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Inflation and corporations

Discussion in 'Civ4 - Bug Reports' started by Roland Johansen, Jul 23, 2007.

  1. Roland Johansen

    Roland Johansen Deity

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    I took a look in the file CIV4GameSpeedInfo.xml and noticed how inflation had been seriously increased in BTS. Since inflation seriously increases all types of costs, this will seriously influence all kinds of game balance elements and will especially influence the costs of the expensive corporations.

    Corporations are very expensive to maintain in this game, but their cost is balanced by their bonuses. However, would these buildings still be balanced when their costs were multiplied by a factor 2.5? Because that is exactly what inflation does at the end of the game.

    Inflation in civilization 1.61 and warlords 2.08 in 2050AD:
    Marathon speed: 100%
    Epic speed: 100%
    Normal speed: 102%
    Quick speed: 100%

    Inflation in Beyond the Sword 3.02 in 2050AD:
    Marathon speed: 195%
    Epic speed: 177%
    Normal speed: 171%
    Quick speed: 169%

    So a corporation in a city with a basic upkeep of 20 gold would cost only 10 gold in a city with a courthouse according to the city screen. However in 2050AD at Marathon speed, the corporation will also increase the inflation by 19.5 gold (195% of 10) and so the corporation would effectively cost 29.5 gold. Maybe when you built the corporation, inflation was only at 60% and so the corporation was effectively costing you only 16 gold. But the cost slowly increase as the year pass while the benefits remain the same.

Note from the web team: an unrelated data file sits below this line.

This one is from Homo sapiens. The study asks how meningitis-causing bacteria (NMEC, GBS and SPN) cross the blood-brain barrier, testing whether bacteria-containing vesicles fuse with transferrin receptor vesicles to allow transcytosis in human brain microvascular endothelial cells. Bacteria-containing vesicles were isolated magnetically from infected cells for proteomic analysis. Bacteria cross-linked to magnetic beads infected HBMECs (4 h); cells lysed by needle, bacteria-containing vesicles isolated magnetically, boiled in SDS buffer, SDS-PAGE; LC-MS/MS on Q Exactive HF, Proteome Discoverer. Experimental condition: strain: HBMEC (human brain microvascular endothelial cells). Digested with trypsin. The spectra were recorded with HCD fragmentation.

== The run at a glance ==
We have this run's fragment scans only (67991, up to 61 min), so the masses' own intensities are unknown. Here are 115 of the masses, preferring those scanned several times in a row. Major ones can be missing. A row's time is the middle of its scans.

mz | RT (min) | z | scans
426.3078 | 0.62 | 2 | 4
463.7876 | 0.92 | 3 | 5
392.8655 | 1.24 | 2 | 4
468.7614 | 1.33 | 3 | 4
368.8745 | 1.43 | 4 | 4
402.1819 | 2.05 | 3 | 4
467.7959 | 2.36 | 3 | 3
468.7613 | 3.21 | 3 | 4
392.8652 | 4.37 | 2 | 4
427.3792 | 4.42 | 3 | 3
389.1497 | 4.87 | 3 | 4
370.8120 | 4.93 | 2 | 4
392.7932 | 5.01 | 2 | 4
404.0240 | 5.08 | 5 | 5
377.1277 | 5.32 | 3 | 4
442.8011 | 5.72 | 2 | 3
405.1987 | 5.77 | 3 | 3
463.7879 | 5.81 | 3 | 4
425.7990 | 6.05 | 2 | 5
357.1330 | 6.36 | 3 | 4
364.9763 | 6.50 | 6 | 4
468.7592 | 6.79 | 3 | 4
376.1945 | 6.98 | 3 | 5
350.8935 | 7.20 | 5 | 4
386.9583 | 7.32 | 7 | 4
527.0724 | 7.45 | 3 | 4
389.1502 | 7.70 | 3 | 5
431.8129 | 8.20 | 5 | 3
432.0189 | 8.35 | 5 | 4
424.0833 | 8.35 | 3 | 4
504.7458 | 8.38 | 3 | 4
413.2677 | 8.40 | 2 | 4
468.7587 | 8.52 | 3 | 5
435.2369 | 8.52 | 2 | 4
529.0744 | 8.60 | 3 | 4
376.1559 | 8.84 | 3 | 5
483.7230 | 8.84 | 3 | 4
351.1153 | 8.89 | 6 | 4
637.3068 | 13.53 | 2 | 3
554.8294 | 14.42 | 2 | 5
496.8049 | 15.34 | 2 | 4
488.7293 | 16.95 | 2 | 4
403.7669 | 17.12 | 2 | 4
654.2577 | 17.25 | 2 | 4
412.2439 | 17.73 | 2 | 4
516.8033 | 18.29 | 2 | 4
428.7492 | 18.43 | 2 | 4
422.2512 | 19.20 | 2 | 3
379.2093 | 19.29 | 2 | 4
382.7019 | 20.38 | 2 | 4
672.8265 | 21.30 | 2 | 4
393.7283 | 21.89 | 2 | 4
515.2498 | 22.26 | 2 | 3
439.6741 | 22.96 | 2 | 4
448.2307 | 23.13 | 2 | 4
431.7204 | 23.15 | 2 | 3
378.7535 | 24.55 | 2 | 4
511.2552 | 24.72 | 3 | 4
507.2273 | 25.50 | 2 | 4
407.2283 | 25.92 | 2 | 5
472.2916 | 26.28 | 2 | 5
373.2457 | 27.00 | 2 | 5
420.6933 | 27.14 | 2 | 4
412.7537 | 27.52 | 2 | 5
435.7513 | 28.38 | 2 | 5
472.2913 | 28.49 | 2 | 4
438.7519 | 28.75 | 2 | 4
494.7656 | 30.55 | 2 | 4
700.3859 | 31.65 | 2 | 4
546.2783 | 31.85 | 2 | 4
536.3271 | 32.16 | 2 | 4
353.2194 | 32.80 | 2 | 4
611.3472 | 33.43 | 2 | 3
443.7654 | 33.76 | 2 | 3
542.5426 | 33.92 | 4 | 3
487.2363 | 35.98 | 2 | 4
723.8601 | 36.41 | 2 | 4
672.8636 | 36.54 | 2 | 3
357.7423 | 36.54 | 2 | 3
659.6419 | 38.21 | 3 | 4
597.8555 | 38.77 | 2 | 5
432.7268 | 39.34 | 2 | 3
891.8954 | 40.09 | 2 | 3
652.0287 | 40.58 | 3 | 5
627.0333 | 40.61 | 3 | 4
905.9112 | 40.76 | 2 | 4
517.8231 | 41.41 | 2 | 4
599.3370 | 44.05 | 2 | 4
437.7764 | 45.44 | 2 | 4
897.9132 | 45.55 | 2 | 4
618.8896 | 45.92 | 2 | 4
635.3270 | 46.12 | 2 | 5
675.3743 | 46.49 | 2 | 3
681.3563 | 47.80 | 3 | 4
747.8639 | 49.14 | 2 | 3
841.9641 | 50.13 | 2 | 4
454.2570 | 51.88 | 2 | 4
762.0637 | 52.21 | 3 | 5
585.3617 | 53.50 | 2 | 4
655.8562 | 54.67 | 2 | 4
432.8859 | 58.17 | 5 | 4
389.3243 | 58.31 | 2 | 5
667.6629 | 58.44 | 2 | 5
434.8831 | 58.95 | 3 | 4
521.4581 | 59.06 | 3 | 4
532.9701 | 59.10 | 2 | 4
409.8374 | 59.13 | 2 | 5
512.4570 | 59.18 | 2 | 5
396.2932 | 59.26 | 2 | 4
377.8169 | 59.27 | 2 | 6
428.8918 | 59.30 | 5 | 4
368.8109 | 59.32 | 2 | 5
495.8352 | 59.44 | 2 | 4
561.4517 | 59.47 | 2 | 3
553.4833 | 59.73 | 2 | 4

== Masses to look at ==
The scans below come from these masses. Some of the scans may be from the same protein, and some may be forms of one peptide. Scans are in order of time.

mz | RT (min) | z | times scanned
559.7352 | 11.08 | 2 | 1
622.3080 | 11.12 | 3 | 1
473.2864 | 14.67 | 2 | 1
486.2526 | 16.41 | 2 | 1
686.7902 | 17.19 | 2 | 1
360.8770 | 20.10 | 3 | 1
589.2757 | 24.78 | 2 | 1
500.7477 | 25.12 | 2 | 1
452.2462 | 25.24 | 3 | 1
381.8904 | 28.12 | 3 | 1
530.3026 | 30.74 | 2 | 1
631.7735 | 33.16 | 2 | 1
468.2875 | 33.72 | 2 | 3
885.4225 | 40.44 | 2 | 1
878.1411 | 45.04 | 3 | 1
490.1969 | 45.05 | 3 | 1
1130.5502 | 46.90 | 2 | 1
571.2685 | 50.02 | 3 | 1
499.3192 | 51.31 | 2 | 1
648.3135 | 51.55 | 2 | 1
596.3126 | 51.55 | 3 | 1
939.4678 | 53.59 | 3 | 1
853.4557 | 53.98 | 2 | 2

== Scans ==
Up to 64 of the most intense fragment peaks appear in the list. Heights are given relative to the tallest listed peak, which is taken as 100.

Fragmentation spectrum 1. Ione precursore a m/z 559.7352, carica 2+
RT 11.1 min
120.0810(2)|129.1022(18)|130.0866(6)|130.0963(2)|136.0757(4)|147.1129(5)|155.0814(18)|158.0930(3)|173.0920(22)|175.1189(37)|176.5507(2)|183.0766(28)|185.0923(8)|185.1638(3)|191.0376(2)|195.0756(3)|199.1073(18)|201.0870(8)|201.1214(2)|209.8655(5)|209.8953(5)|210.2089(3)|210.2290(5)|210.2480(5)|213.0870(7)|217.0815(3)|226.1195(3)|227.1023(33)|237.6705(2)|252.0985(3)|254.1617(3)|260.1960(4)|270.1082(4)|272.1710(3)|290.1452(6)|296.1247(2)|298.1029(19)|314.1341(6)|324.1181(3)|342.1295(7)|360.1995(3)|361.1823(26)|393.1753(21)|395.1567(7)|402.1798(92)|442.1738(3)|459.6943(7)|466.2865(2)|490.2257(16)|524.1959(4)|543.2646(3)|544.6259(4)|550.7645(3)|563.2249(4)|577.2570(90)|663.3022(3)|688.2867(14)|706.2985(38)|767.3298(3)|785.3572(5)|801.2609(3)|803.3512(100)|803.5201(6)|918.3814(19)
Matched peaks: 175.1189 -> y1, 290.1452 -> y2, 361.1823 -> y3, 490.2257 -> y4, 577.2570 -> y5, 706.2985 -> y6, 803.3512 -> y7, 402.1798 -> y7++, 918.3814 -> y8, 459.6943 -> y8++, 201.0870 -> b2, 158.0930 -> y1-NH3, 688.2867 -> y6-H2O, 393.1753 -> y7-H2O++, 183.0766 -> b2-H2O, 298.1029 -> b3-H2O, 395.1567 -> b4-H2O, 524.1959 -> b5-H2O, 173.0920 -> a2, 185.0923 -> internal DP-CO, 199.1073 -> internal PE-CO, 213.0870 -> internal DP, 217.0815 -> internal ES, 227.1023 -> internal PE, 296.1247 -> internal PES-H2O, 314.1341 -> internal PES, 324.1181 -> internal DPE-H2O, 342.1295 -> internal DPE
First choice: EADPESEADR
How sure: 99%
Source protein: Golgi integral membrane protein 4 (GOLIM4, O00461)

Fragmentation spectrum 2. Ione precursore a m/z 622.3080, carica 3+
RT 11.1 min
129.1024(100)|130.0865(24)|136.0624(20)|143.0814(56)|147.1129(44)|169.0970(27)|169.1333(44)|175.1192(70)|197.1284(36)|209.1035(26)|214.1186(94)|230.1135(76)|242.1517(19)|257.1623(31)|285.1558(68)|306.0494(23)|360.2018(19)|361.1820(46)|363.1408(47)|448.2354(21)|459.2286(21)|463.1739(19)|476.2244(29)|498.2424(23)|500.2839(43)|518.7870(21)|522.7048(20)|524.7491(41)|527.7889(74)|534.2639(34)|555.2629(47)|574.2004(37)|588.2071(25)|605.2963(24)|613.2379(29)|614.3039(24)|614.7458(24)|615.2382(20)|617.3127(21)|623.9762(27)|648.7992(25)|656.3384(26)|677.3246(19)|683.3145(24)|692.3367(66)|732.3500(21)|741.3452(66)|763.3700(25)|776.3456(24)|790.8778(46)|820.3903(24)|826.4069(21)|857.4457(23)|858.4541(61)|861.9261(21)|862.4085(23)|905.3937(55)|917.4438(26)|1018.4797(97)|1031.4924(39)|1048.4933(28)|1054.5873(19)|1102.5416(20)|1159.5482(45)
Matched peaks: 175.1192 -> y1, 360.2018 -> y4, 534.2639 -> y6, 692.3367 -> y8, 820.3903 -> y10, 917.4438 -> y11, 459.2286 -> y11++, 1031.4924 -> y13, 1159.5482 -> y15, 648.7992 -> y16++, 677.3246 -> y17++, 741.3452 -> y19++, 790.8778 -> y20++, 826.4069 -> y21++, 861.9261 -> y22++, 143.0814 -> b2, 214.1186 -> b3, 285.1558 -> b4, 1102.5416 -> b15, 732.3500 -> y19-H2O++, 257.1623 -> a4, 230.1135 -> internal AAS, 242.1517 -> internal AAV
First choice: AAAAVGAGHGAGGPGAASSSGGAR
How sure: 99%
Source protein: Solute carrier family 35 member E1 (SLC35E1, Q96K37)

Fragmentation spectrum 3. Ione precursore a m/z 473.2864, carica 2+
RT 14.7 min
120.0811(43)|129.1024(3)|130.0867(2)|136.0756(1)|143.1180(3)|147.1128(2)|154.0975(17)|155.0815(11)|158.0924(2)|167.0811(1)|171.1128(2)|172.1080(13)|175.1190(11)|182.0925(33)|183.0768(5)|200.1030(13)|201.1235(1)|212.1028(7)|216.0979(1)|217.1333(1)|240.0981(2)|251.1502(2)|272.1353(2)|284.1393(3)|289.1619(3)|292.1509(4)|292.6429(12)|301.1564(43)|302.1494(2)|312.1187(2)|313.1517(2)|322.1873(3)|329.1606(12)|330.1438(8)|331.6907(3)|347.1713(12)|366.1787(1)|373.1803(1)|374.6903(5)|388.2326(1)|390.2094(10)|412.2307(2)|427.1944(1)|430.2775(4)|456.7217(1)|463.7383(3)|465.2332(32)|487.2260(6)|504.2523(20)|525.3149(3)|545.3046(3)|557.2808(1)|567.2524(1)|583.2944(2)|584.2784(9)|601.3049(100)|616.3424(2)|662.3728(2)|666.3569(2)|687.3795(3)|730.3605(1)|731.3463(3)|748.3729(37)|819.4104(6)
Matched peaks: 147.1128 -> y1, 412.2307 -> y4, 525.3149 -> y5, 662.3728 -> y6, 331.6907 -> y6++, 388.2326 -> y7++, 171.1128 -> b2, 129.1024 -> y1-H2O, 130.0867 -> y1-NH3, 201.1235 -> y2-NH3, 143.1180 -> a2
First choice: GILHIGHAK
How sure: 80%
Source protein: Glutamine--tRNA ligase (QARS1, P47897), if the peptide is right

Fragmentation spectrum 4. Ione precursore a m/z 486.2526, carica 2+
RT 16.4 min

The corporation can never be a truly balanced game element when it can cost between 10 gold and 10 gold + 19.5 gold while still offering the same benefits.

    Oh, inflation doesn't stop at 195%, it keeps increasing if you don't play with the time victory option and play beyond 2050AD. I've already seen a screenshot of a player who had a gold percentage of 80% just to break even because the inflation maintenance was something like 2000 gold per turn.

    Personally, I've never really understood why inflation was implemented in the game as it was. I guess the game element was there to make buildings like banks meaningful in the late game because the costs would increase along with the increase in commerce due to technological advancement. However, it seems a very artificial game element because the percentage is purely based on the turns played in a game and certain elements of the game start costing more while the benefits don't increase. It was never really a problem because all kinds of maintenance costs were never significant at the end of the game compared to the total commerce output. Therefore, there has never been a real protest against the game element. Most people on this site don't even know how the percentage is derived. However, now that corporations do have a serious maintenance cost and inflation percentages have been increased, people will wonder why inflation was implemented in the game the way it has been done in the original vanilla civ4.